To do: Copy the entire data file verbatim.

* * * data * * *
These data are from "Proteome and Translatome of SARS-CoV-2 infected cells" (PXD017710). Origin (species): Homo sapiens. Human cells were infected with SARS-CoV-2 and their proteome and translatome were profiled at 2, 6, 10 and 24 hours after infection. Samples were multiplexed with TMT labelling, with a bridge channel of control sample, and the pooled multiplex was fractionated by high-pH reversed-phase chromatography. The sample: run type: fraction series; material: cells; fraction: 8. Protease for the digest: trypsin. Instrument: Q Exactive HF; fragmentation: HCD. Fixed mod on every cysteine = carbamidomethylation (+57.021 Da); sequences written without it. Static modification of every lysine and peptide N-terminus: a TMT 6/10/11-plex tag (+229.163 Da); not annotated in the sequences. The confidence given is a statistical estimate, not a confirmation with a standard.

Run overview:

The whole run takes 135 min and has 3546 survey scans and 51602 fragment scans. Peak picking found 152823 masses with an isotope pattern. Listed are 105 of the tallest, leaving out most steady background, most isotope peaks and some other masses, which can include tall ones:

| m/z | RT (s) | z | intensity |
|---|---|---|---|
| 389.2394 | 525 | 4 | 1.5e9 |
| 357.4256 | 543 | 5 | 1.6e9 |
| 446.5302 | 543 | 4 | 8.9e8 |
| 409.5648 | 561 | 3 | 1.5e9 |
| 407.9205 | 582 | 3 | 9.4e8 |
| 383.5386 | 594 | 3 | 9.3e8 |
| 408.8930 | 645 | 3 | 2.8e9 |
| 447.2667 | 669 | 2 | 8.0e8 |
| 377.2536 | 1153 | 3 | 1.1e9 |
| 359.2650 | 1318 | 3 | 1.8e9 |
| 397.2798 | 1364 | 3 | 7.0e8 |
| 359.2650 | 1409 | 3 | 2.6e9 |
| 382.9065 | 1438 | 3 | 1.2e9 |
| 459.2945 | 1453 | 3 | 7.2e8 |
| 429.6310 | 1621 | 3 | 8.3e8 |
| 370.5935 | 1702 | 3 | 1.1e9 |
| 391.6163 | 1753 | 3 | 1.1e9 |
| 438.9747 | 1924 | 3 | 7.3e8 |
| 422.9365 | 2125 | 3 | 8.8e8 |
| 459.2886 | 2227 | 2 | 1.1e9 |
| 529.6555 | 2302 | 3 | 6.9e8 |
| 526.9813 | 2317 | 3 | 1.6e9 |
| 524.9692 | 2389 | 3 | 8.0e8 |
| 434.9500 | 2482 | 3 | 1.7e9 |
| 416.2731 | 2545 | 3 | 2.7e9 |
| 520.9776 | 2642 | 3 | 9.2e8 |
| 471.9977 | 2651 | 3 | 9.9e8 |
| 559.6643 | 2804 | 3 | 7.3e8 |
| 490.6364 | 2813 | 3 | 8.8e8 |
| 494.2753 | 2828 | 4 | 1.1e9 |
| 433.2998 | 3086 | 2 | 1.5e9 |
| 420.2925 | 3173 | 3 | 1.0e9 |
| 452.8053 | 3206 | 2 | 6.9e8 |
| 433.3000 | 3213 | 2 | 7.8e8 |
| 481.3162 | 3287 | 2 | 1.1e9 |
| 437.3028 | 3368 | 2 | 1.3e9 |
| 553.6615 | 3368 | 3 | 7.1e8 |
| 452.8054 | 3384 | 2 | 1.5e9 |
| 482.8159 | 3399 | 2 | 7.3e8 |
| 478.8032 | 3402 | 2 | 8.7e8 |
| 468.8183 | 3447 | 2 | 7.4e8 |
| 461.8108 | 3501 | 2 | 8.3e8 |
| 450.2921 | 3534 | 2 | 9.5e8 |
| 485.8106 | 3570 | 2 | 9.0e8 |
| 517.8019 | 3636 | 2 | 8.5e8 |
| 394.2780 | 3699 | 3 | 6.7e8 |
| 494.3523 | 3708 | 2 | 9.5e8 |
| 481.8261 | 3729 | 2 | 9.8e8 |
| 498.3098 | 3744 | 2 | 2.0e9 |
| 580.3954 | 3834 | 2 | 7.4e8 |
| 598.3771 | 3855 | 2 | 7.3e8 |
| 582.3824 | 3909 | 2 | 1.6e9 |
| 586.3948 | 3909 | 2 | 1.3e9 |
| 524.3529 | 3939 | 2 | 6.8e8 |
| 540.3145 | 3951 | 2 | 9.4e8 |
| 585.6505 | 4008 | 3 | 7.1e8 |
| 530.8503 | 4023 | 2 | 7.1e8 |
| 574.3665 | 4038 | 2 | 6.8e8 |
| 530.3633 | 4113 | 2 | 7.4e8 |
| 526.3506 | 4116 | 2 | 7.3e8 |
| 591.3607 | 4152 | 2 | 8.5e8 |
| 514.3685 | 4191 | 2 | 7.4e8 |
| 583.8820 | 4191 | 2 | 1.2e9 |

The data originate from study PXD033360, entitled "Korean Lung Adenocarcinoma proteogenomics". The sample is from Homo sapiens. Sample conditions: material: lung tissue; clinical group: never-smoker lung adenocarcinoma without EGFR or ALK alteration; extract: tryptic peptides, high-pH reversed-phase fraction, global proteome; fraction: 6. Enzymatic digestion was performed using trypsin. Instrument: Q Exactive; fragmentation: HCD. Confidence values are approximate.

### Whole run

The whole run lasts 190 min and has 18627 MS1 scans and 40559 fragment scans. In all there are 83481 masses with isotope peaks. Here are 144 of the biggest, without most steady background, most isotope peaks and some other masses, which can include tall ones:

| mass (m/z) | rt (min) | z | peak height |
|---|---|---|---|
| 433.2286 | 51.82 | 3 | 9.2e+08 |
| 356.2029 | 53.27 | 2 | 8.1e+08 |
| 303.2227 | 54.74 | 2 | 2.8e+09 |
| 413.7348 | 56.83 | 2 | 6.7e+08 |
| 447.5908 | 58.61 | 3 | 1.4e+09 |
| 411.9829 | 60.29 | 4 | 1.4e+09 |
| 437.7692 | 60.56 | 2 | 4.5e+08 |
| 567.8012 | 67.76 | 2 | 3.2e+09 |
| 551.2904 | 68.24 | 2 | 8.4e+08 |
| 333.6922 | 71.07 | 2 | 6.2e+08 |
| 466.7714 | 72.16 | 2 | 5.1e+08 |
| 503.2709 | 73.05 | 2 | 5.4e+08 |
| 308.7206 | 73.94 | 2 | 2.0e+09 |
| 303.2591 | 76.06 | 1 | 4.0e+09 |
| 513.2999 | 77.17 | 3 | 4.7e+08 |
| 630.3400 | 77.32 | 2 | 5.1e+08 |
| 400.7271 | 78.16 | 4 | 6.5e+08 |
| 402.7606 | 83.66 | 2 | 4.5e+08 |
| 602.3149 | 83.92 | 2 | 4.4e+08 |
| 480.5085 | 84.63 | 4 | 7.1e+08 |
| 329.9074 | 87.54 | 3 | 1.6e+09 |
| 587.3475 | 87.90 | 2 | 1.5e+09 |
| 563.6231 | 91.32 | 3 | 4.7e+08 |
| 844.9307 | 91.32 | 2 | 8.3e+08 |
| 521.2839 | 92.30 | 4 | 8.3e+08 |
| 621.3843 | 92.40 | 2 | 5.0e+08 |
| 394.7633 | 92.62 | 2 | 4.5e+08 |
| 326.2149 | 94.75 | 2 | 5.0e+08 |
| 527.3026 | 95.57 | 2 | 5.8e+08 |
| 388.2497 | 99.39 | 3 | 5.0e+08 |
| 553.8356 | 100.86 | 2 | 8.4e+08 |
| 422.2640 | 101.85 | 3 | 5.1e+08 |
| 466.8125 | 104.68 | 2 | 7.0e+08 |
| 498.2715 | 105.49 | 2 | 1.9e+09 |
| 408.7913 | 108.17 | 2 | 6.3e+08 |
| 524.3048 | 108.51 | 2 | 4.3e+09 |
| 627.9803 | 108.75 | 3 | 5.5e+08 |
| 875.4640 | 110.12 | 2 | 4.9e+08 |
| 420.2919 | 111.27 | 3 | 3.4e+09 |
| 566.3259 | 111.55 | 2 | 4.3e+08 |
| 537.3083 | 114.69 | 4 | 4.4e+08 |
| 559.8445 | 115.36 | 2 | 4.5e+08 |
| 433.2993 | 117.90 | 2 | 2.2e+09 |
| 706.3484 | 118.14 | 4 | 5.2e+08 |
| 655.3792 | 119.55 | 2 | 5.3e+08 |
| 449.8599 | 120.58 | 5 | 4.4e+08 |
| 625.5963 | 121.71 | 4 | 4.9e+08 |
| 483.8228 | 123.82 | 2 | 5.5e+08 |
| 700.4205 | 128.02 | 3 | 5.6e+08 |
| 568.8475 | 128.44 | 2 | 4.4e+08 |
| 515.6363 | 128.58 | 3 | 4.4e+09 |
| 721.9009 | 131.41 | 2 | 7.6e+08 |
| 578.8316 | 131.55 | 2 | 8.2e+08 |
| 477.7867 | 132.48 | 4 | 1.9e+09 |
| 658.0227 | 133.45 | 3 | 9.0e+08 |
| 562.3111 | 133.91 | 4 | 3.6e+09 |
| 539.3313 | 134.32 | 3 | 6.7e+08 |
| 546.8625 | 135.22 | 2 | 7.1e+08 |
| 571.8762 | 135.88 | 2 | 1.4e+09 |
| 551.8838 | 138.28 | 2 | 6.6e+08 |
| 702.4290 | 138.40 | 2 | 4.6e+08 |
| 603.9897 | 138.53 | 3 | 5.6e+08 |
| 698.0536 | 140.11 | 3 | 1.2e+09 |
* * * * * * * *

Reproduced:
These data are from "Proteome and Translatome of SARS-CoV-2 infected cells" (PXD017710). Origin (species): Homo sapiens. Human cells were infected with SARS-CoV-2 and their proteome and translatome were profiled at 2, 6, 10 and 24 hours after infection. Samples were multiplexed with TMT labelling, with a bridge channel of control sample, and the pooled multiplex was fractionated by high-pH reversed-phase chromatography. The sample: run type: fraction series; material: cells; fraction: 8. Protease for the digest: trypsin. Instrument: Q Exactive HF; fragmentation: HCD. Fixed mod on every cysteine = carbamidomethylation (+57.021 Da); sequences written without it. Static modification of every lysine and peptide N-terminus: a TMT 6/10/11-plex tag (+229.163 Da); not annotated in the sequences. The confidence given is a statistical estimate, not a confirmation with a standard.

Run overview:

The whole run takes 135 min and has 3546 survey scans and 51602 fragment scans. Peak picking found 152823 masses with an isotope pattern. Listed are 105 of the tallest, leaving out most steady background, most isotope peaks and some other masses, which can include tall ones:

| m/z | RT (s) | z | intensity |
|---|---|---|---|
| 389.2394 | 525 | 4 | 1.5e9 |
| 357.4256 | 543 | 5 | 1.6e9 |
| 446.5302 | 543 | 4 | 8.9e8 |
| 409.5648 | 561 | 3 | 1.5e9 |
| 407.9205 | 582 | 3 | 9.4e8 |
| 383.5386 | 594 | 3 | 9.3e8 |
| 408.8930 | 645 | 3 | 2.8e9 |
| 447.2667 | 669 | 2 | 8.0e8 |
| 377.2536 | 1153 | 3 | 1.1e9 |
| 359.2650 | 1318 | 3 | 1.8e9 |
| 397.2798 | 1364 | 3 | 7.0e8 |
| 359.2650 | 1409 | 3 | 2.6e9 |
| 382.9065 | 1438 | 3 | 1.2e9 |
| 459.2945 | 1453 | 3 | 7.2e8 |
| 429.6310 | 1621 | 3 | 8.3e8 |
| 370.5935 | 1702 | 3 | 1.1e9 |
| 391.6163 | 1753 | 3 | 1.1e9 |
| 438.9747 | 1924 | 3 | 7.3e8 |
| 422.9365 | 2125 | 3 | 8.8e8 |
| 459.2886 | 2227 | 2 | 1.1e9 |
| 529.6555 | 2302 | 3 | 6.9e8 |
| 526.9813 | 2317 | 3 | 1.6e9 |
| 524.9692 | 2389 | 3 | 8.0e8 |
| 434.9500 | 2482 | 3 | 1.7e9 |
| 416.2731 | 2545 | 3 | 2.7e9 |
| 520.9776 | 2642 | 3 | 9.2e8 |
| 471.9977 | 2651 | 3 | 9.9e8 |
| 559.6643 | 2804 | 3 | 7.3e8 |
| 490.6364 | 2813 | 3 | 8.8e8 |
| 494.2753 | 2828 | 4 | 1.1e9 |
| 433.2998 | 3086 | 2 | 1.5e9 |
| 420.2925 | 3173 | 3 | 1.0e9 |
| 452.8053 | 3206 | 2 | 6.9e8 |
| 433.3000 | 3213 | 2 | 7.8e8 |
| 481.3162 | 3287 | 2 | 1.1e9 |
| 437.3028 | 3368 | 2 | 1.3e9 |
| 553.6615 | 3368 | 3 | 7.1e8 |
| 452.8054 | 3384 | 2 | 1.5e9 |
| 482.8159 | 3399 | 2 | 7.3e8 |
| 478.8032 | 3402 | 2 | 8.7e8 |
| 468.8183 | 3447 | 2 | 7.4e8 |
| 461.8108 | 3501 | 2 | 8.3e8 |
| 450.2921 | 3534 | 2 | 9.5e8 |
| 485.8106 | 3570 | 2 | 9.0e8 |
| 517.8019 | 3636 | 2 | 8.5e8 |
| 394.2780 | 3699 | 3 | 6.7e8 |
| 494.3523 | 3708 | 2 | 9.5e8 |
| 481.8261 | 3729 | 2 | 9.8e8 |
| 498.3098 | 3744 | 2 | 2.0e9 |
| 580.3954 | 3834 | 2 | 7.4e8 |
| 598.3771 | 3855 | 2 | 7.3e8 |
| 582.3824 | 3909 | 2 | 1.6e9 |
| 586.3948 | 3909 | 2 | 1.3e9 |
| 524.3529 | 3939 | 2 | 6.8e8 |
| 540.3145 | 3951 | 2 | 9.4e8 |
| 585.6505 | 4008 | 3 | 7.1e8 |
| 530.8503 | 4023 | 2 | 7.1e8 |
| 574.3665 | 4038 | 2 | 6.8e8 |
| 530.3633 | 4113 | 2 | 7.4e8 |
| 526.3506 | 4116 | 2 | 7.3e8 |
| 591.3607 | 4152 | 2 | 8.5e8 |
| 514.3685 | 4191 | 2 | 7.4e8 |
| 583.8820 | 4191 | 2 | 1.2e9 |

The data originate from study PXD033360, entitled "Korean Lung Adenocarcinoma proteogenomics". The sample is from Homo sapiens. Sample conditions: material: lung tissue; clinical group: never-smoker lung adenocarcinoma without EGFR or ALK alteration; extract: tryptic peptides, high-pH reversed-phase fraction, global proteome; fraction: 6. Enzymatic digestion was performed using trypsin. Instrument: Q Exactive; fragmentation: HCD. Confidence values are approximate.

### Whole run

The whole run lasts 190 min and has 18627 MS1 scans and 40559 fragment scans. In all there are 83481 masses with isotope peaks. Here are 144 of the biggest, without most steady background, most isotope peaks and some other masses, which can include tall ones:

| mass (m/z) | rt (min) | z | peak height |
|---|---|---|---|
| 433.2286 | 51.82 | 3 | 9.2e+08 |
| 356.2029 | 53.27 | 2 | 8.1e+08 |
| 303.2227 | 54.74 | 2 | 2.8e+09 |
| 413.7348 | 56.83 | 2 | 6.7e+08 |
| 447.5908 | 58.61 | 3 | 1.4e+09 |
| 411.9829 | 60.29 | 4 | 1.4e+09 |
| 437.7692 | 60.56 | 2 | 4.5e+08 |
| 567.8012 | 67.76 | 2 | 3.2e+09 |
| 551.2904 | 68.24 | 2 | 8.4e+08 |
| 333.6922 | 71.07 | 2 | 6.2e+08 |
| 466.7714 | 72.16 | 2 | 5.1e+08 |
| 503.2709 | 73.05 | 2 | 5.4e+08 |
| 308.7206 | 73.94 | 2 | 2.0e+09 |
| 303.2591 | 76.06 | 1 | 4.0e+09 |
| 513.2999 | 77.17 | 3 | 4.7e+08 |
| 630.3400 | 77.32 | 2 | 5.1e+08 |
| 400.7271 | 78.16 | 4 | 6.5e+08 |
| 402.7606 | 83.66 | 2 | 4.5e+08 |
| 602.3149 | 83.92 | 2 | 4.4e+08 |
| 480.5085 | 84.63 | 4 | 7.1e+08 |
| 329.9074 | 87.54 | 3 | 1.6e+09 |
| 587.3475 | 87.90 | 2 | 1.5e+09 |
| 563.6231 | 91.32 | 3 | 4.7e+08 |
| 844.9307 | 91.32 | 2 | 8.3e+08 |
| 521.2839 | 92.30 | 4 | 8.3e+08 |
| 621.3843 | 92.40 | 2 | 5.0e+08 |
| 394.7633 | 92.62 | 2 | 4.5e+08 |
| 326.2149 | 94.75 | 2 | 5.0e+08 |
| 527.3026 | 95.57 | 2 | 5.8e+08 |
| 388.2497 | 99.39 | 3 | 5.0e+08 |
| 553.8356 | 100.86 | 2 | 8.4e+08 |
| 422.2640 | 101.85 | 3 | 5.1e+08 |
| 466.8125 | 104.68 | 2 | 7.0e+08 |
| 498.2715 | 105.49 | 2 | 1.9e+09 |
| 408.7913 | 108.17 | 2 | 6.3e+08 |
| 524.3048 | 108.51 | 2 | 4.3e+09 |
| 627.9803 | 108.75 | 3 | 5.5e+08 |
| 875.4640 | 110.12 | 2 | 4.9e+08 |
| 420.2919 | 111.27 | 3 | 3.4e+09 |
| 566.3259 | 111.55 | 2 | 4.3e+08 |
| 537.3083 | 114.69 | 4 | 4.4e+08 |
| 559.8445 | 115.36 | 2 | 4.5e+08 |
| 433.2993 | 117.90 | 2 | 2.2e+09 |
| 706.3484 | 118.14 | 4 | 5.2e+08 |
| 655.3792 | 119.55 | 2 | 5.3e+08 |
| 449.8599 | 120.58 | 5 | 4.4e+08 |
| 625.5963 | 121.71 | 4 | 4.9e+08 |
| 483.8228 | 123.82 | 2 | 5.5e+08 |
| 700.4205 | 128.02 | 3 | 5.6e+08 |
| 568.8475 | 128.44 | 2 | 4.4e+08 |
| 515.6363 | 128.58 | 3 | 4.4e+09 |
| 721.9009 | 131.41 | 2 | 7.6e+08 |
| 578.8316 | 131.55 | 2 | 8.2e+08 |
| 477.7867 | 132.48 | 4 | 1.9e+09 |
| 658.0227 | 133.45 | 3 | 9.0e+08 |
| 562.3111 | 133.91 | 4 | 3.6e+09 |
| 539.3313 | 134.32 | 3 | 6.7e+08 |
| 546.8625 | 135.22 | 2 | 7.1e+08 |
| 571.8762 | 135.88 | 2 | 1.4e+09 |
| 551.8838 | 138.28 | 2 | 6.6e+08 |
| 702.4290 | 138.40 | 2 | 4.6e+08 |
| 603.9897 | 138.53 | 3 | 5.6e+08 |
| 698.0536 | 140.11 | 3 | 1.2e+09 |